Since then Michael Dutt went on writing in Bengali and gave to the country dramas and poems of a rare quality which brought him an undying glory. Michael Dutt was the father of the Bengali sonnet and poem in Blank Verse. Tragedies, satires and lyrics are amongst his creations.
In the meantime he had been to Europe and had returned as a barrister. It was Michael Madhushudan Dutt who formed the bridge between the culture of the East and the culture of the West. Speaking about him the great Bankimchandra has said:
"There is a wind now blowing in our favour and we must hold our banner aloft—a banner on which is inscribed SRI MADHUSHUDAN."
Speaking about the translation, we should refer to Rev. Long's public statement on 20.6.1861: "Coarse passages (and words, too: Ed) of the play had been expunged or softened in the translation." [Bengal under the Lieutenant Governors]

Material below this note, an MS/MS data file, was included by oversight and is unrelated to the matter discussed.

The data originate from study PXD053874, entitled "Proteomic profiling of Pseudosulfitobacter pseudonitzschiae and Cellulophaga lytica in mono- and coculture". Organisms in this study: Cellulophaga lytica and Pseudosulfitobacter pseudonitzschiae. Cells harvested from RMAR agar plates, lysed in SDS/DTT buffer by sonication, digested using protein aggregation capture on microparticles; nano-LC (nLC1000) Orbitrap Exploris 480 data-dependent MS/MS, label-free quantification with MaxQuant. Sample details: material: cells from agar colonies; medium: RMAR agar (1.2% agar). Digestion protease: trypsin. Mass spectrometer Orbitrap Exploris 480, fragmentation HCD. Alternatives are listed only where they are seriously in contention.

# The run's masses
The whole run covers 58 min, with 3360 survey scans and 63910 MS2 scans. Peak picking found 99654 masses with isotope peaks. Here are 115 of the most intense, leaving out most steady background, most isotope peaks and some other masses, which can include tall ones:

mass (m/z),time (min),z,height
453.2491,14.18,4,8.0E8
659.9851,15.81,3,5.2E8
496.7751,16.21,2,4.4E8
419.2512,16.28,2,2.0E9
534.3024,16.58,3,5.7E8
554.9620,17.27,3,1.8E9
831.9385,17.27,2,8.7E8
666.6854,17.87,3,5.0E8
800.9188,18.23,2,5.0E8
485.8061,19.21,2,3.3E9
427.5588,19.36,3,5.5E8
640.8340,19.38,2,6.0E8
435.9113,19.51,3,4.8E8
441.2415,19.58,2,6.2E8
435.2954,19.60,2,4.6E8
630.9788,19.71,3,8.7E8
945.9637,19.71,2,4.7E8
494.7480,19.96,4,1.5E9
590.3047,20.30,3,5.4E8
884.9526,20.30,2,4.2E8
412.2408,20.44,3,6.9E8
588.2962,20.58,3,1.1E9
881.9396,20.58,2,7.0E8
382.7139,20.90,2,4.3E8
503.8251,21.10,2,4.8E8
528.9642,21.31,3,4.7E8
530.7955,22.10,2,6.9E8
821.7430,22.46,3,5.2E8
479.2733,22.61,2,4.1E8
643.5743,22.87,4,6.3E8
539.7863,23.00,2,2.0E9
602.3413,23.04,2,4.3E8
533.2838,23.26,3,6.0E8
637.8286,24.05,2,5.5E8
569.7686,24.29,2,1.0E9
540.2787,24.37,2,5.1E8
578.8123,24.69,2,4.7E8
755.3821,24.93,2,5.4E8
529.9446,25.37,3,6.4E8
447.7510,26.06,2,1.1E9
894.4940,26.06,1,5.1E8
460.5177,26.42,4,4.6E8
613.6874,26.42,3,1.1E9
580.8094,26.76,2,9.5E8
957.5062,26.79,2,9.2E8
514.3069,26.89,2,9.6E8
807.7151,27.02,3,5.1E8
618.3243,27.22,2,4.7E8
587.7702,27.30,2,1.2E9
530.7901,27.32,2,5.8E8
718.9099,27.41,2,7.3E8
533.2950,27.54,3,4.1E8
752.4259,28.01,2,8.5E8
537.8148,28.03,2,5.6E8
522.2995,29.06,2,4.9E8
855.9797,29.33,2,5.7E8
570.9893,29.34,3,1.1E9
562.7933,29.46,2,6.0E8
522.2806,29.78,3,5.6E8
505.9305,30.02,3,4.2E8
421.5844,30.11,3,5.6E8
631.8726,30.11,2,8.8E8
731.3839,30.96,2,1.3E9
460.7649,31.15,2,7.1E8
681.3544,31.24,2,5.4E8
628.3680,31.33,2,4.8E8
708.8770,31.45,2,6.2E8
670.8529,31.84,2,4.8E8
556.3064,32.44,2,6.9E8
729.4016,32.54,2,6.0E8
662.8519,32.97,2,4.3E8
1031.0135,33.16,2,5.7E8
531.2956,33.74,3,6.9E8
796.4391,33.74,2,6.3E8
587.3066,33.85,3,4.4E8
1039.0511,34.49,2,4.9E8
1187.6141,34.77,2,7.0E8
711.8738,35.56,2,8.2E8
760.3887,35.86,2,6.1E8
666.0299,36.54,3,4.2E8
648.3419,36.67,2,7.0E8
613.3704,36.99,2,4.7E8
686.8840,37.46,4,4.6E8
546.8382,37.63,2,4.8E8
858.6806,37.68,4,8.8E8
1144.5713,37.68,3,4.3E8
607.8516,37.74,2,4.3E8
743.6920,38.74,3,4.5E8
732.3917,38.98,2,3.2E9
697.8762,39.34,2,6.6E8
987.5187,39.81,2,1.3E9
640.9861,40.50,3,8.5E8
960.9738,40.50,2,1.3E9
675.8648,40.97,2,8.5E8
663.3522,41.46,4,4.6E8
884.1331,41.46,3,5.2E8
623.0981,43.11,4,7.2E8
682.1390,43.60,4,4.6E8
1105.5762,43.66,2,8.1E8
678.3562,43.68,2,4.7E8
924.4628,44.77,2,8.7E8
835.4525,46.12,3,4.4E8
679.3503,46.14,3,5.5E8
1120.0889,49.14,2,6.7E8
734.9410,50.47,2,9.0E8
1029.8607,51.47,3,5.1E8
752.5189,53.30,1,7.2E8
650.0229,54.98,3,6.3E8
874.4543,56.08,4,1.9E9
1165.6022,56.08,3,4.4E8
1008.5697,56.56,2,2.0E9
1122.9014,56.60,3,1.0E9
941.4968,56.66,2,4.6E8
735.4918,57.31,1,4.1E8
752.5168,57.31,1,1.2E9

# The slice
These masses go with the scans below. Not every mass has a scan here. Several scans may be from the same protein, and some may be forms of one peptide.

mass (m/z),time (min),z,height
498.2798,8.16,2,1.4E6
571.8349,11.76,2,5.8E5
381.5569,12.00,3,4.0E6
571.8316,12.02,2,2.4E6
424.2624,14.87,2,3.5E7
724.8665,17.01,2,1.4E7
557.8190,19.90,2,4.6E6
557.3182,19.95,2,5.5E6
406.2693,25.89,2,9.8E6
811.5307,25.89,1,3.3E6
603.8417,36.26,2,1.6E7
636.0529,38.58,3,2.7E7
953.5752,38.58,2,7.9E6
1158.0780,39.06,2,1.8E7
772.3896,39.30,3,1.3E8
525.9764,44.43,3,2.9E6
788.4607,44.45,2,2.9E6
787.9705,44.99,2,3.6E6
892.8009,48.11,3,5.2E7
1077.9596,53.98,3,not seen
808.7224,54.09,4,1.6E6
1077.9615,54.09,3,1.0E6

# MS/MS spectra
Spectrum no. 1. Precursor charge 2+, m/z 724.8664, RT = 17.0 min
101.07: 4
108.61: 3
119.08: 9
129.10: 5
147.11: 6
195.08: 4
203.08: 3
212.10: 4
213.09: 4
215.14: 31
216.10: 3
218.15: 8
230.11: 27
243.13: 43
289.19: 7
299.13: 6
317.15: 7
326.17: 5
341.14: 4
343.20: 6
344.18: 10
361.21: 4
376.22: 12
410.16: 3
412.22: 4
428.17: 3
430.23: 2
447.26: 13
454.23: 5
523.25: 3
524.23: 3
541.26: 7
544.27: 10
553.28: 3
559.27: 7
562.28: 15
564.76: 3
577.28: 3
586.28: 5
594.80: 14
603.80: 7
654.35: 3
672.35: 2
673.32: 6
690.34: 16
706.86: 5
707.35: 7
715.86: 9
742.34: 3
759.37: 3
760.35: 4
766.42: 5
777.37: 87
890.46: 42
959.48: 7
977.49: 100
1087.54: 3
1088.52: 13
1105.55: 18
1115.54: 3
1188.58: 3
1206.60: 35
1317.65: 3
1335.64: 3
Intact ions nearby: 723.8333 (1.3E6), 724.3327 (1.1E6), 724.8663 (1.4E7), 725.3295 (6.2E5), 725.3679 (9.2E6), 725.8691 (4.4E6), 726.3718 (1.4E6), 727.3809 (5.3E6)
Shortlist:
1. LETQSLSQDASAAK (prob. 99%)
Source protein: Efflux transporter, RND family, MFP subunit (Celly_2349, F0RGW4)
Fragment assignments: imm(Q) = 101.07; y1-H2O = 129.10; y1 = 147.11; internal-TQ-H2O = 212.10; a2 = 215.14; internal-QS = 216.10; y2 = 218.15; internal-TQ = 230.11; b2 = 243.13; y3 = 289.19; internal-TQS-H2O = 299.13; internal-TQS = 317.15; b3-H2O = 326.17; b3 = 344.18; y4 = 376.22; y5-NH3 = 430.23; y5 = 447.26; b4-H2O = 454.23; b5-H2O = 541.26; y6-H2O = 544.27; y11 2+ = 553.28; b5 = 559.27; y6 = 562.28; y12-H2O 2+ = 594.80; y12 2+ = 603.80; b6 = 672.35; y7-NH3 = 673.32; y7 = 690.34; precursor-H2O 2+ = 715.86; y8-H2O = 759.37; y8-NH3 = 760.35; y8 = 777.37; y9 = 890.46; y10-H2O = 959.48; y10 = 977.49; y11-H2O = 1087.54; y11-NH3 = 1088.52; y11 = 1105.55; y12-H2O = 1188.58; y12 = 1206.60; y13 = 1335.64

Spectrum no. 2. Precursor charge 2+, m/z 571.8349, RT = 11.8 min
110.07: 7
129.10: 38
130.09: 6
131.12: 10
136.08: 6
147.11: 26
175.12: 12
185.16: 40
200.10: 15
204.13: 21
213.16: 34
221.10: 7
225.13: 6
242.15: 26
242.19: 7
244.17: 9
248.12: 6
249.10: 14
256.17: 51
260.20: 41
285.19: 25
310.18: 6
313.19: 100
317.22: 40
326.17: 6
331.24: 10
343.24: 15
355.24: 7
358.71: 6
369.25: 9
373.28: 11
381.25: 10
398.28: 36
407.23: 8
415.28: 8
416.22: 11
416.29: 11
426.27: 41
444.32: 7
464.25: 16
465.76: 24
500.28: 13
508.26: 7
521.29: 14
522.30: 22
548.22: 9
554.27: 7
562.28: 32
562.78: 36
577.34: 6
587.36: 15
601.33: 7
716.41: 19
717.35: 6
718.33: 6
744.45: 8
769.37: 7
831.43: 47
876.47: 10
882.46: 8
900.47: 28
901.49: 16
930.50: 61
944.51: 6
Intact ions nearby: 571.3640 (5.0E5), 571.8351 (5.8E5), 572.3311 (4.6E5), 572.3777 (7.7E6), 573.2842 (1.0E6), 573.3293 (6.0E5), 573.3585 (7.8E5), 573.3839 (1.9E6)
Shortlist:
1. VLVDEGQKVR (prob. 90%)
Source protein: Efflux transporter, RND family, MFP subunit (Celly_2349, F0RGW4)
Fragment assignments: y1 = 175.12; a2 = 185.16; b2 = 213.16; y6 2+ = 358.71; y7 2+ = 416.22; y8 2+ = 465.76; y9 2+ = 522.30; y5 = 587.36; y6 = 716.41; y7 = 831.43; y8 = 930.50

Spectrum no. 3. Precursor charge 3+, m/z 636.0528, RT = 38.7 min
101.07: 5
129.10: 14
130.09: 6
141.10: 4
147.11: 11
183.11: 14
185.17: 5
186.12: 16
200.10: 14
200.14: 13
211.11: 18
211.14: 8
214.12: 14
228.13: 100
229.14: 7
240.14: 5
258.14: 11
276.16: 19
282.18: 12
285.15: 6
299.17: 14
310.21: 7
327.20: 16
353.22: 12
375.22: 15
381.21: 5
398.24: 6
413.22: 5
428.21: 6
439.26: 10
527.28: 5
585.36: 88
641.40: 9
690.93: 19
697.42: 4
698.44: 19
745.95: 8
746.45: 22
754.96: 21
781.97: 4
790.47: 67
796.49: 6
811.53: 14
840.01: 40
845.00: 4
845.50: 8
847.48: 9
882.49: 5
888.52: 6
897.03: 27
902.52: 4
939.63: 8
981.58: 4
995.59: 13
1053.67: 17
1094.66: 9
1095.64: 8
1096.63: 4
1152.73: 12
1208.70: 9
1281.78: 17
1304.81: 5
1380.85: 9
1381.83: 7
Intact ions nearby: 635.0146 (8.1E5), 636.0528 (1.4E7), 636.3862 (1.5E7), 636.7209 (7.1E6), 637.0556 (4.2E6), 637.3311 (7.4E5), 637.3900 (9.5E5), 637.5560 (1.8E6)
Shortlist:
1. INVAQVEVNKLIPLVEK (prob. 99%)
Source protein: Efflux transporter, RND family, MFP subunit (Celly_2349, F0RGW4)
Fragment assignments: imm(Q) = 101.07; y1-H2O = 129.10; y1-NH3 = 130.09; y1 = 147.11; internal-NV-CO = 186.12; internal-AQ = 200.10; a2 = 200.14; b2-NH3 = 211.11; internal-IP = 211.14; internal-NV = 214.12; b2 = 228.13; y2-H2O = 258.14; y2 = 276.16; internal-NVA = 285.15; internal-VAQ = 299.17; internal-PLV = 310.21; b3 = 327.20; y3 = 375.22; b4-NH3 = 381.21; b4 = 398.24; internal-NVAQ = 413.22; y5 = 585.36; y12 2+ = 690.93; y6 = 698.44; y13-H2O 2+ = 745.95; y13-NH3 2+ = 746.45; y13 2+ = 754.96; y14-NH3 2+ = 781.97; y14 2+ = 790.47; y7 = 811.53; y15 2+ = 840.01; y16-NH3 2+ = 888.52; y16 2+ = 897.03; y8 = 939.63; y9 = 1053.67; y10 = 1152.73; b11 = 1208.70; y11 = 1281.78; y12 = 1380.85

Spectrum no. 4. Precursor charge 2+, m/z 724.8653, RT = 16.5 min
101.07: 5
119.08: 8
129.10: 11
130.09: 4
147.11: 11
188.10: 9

For example, the name of the Indigo planter Mr. Rogue was translated as Mr. Rose (obviously for political reasons), and we have in this edition introduced Mr. Rogue (as in the original) as Mr. Rose (as in the first edition of the English translation) when he first appears on the stage, and later on, we have mentioned him as Mr. Rogue, following the original.
Certain words and expressions have been wrongly translated. For example, Michael has translated Sarkiwalla [Spearman] as Soorkiwalla [brick-dust maker], and Bau [Bangle] as Bahu [daughter-in-law]. These are only two of many such inaccuracies. Michael Madhushudan has also left portions of the drama untranslated.
It is rather difficult to explain these shortcomings. According to his biographers, the translation was the result of a solitary night's effort. Whatever it was, it cannot be denied that the translation bears in many places the mark of hurry.